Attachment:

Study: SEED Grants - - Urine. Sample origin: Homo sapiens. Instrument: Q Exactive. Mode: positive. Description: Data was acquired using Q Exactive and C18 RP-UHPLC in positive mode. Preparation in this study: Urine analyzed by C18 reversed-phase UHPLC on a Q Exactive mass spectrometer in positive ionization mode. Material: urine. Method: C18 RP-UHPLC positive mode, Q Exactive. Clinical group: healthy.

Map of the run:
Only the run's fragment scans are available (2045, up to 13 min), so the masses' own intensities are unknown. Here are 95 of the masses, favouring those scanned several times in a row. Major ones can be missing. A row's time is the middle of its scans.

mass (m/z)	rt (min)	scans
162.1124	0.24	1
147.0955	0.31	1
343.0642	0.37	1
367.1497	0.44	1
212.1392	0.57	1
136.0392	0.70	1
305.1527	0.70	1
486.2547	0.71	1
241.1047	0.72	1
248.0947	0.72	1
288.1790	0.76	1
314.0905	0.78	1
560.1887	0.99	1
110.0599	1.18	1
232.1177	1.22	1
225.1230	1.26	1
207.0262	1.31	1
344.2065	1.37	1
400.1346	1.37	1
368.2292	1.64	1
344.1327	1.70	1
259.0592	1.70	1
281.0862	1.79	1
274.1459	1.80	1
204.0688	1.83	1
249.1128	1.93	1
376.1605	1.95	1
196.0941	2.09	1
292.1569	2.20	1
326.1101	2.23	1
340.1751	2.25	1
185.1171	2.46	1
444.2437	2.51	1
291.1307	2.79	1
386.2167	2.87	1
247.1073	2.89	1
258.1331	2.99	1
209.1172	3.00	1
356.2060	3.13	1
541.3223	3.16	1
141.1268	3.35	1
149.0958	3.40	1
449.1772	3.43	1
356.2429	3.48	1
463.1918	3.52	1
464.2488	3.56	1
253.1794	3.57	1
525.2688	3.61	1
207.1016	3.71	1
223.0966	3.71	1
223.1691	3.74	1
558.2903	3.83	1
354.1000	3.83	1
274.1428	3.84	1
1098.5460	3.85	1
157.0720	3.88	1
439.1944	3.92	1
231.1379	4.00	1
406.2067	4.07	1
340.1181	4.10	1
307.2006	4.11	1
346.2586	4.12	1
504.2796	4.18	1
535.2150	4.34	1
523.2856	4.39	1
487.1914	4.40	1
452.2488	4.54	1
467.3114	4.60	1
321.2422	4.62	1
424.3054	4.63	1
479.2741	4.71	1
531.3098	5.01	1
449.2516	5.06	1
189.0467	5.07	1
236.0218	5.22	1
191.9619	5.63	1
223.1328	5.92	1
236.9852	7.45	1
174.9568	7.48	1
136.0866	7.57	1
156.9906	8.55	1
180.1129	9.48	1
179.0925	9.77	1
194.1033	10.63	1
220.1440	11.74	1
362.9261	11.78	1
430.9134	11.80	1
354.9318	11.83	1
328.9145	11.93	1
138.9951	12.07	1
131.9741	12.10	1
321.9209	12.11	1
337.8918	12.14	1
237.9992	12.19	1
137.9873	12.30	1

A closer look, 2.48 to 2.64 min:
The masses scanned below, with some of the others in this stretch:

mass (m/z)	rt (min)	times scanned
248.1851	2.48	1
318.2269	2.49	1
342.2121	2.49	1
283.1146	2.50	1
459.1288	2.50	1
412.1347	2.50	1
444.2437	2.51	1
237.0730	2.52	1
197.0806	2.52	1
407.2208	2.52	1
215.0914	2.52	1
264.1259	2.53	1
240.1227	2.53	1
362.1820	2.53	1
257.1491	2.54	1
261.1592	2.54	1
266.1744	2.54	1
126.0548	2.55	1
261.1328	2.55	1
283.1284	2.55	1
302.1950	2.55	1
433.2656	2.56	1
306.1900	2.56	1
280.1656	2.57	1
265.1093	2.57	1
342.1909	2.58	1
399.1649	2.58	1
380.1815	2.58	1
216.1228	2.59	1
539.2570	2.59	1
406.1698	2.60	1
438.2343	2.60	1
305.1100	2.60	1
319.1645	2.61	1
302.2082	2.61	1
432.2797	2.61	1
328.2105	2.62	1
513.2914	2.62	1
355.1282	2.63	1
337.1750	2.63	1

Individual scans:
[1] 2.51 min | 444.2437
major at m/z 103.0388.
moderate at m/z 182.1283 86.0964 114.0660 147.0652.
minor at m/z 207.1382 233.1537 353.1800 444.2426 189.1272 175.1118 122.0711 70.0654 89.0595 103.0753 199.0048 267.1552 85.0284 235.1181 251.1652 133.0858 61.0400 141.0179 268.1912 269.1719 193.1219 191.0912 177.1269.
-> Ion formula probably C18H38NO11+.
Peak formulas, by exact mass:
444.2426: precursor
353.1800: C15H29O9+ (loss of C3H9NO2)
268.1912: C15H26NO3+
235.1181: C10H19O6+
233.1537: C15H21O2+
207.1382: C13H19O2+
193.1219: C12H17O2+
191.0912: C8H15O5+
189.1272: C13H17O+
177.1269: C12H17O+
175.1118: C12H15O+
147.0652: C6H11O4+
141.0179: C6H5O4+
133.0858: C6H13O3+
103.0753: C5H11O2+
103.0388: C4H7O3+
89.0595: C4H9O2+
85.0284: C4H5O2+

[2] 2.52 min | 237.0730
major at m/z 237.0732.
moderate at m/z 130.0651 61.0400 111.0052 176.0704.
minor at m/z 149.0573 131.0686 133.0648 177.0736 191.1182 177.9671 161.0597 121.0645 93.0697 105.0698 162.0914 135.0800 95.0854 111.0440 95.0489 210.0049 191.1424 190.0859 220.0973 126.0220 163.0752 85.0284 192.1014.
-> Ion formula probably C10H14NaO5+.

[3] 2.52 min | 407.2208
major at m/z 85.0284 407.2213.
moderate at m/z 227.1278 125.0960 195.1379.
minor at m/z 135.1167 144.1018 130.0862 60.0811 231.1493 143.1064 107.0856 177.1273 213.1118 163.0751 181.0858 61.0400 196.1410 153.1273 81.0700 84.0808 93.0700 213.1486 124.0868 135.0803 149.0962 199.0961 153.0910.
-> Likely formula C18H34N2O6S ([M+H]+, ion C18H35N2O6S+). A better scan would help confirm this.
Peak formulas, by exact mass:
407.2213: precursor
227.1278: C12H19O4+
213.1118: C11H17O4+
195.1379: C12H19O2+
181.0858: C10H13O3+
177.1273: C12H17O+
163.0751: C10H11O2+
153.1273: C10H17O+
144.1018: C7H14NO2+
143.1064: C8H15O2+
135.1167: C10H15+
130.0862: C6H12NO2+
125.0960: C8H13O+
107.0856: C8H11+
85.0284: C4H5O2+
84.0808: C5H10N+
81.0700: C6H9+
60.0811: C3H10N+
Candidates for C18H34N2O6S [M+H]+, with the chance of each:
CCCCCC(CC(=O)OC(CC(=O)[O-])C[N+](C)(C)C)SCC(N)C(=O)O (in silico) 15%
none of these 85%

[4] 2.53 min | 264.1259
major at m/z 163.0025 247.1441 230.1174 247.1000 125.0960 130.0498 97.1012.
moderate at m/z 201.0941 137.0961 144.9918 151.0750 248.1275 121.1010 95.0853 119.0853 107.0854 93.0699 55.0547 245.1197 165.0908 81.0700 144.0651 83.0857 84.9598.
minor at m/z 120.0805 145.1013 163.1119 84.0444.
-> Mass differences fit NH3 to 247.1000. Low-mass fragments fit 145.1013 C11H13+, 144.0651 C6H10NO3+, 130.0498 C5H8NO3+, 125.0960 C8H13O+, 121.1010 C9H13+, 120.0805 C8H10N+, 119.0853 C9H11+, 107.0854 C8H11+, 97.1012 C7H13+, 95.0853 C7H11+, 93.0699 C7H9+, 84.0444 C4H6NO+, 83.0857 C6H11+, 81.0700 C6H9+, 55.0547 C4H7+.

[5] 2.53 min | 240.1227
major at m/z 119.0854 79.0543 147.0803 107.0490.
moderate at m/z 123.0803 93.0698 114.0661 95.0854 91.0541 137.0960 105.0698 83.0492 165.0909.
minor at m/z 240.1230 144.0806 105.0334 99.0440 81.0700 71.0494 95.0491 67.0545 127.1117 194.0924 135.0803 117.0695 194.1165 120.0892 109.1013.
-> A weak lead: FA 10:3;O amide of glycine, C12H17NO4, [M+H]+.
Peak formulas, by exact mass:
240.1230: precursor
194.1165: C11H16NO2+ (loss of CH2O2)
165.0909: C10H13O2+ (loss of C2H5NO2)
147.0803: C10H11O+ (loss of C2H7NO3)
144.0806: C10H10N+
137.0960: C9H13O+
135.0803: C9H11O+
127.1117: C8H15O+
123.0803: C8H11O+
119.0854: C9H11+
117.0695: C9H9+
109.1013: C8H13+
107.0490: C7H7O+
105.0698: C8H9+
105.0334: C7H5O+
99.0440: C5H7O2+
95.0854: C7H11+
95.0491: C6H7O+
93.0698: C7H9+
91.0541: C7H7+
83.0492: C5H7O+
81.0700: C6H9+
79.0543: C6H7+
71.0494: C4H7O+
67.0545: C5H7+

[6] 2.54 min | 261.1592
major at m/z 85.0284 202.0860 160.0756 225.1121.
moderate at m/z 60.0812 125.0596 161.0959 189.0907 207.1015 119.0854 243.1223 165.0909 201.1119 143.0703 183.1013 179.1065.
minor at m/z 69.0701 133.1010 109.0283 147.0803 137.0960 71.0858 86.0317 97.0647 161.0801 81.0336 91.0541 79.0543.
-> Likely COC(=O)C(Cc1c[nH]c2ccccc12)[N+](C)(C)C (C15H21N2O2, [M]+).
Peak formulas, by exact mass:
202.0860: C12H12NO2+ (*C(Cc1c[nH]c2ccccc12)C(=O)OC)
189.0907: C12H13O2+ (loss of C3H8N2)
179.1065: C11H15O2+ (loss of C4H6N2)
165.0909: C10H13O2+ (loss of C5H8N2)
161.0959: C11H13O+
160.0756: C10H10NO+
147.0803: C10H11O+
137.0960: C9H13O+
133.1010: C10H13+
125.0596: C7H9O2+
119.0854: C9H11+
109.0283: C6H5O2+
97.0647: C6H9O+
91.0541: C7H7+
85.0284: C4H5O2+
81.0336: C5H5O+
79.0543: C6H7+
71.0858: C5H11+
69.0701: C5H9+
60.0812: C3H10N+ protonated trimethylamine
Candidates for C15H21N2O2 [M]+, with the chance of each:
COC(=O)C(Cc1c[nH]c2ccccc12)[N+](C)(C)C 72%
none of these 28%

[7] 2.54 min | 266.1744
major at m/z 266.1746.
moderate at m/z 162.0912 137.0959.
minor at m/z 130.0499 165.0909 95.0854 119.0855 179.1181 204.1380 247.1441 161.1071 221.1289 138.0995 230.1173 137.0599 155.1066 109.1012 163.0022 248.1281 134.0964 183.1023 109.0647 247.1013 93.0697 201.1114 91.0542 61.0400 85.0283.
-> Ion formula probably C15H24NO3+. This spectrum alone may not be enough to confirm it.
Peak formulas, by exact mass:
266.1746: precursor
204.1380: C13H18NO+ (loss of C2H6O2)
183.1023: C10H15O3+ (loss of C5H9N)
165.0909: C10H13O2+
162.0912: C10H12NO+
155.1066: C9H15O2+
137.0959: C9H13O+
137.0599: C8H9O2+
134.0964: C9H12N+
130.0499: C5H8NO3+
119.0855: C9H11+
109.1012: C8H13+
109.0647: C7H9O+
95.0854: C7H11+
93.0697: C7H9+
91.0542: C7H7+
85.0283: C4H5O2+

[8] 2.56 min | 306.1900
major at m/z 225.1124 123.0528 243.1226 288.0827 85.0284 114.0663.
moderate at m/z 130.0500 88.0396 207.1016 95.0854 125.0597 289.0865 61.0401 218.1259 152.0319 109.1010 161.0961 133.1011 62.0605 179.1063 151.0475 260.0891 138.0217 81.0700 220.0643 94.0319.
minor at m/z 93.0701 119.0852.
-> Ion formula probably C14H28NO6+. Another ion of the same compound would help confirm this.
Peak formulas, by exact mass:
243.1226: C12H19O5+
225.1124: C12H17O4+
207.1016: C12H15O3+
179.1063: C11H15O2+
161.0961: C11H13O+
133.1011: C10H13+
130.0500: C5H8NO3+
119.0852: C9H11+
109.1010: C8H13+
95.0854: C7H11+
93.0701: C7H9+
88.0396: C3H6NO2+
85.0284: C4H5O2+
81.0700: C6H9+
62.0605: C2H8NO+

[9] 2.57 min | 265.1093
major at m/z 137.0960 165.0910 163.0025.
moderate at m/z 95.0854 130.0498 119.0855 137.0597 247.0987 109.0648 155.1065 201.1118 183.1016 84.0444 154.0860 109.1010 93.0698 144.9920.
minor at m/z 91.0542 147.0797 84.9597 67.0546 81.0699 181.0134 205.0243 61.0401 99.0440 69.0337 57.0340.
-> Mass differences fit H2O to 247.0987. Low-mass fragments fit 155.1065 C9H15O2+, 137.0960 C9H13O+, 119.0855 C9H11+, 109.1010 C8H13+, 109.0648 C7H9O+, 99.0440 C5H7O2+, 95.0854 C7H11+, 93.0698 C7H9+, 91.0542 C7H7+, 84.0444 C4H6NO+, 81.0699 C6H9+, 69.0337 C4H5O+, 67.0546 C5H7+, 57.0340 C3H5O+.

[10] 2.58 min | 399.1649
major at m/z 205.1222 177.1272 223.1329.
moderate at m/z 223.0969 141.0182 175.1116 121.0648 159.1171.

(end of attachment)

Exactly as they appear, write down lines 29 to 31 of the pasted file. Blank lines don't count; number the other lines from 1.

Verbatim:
204.0688	1.83	1
249.1128	1.93	1
376.1605	1.95	1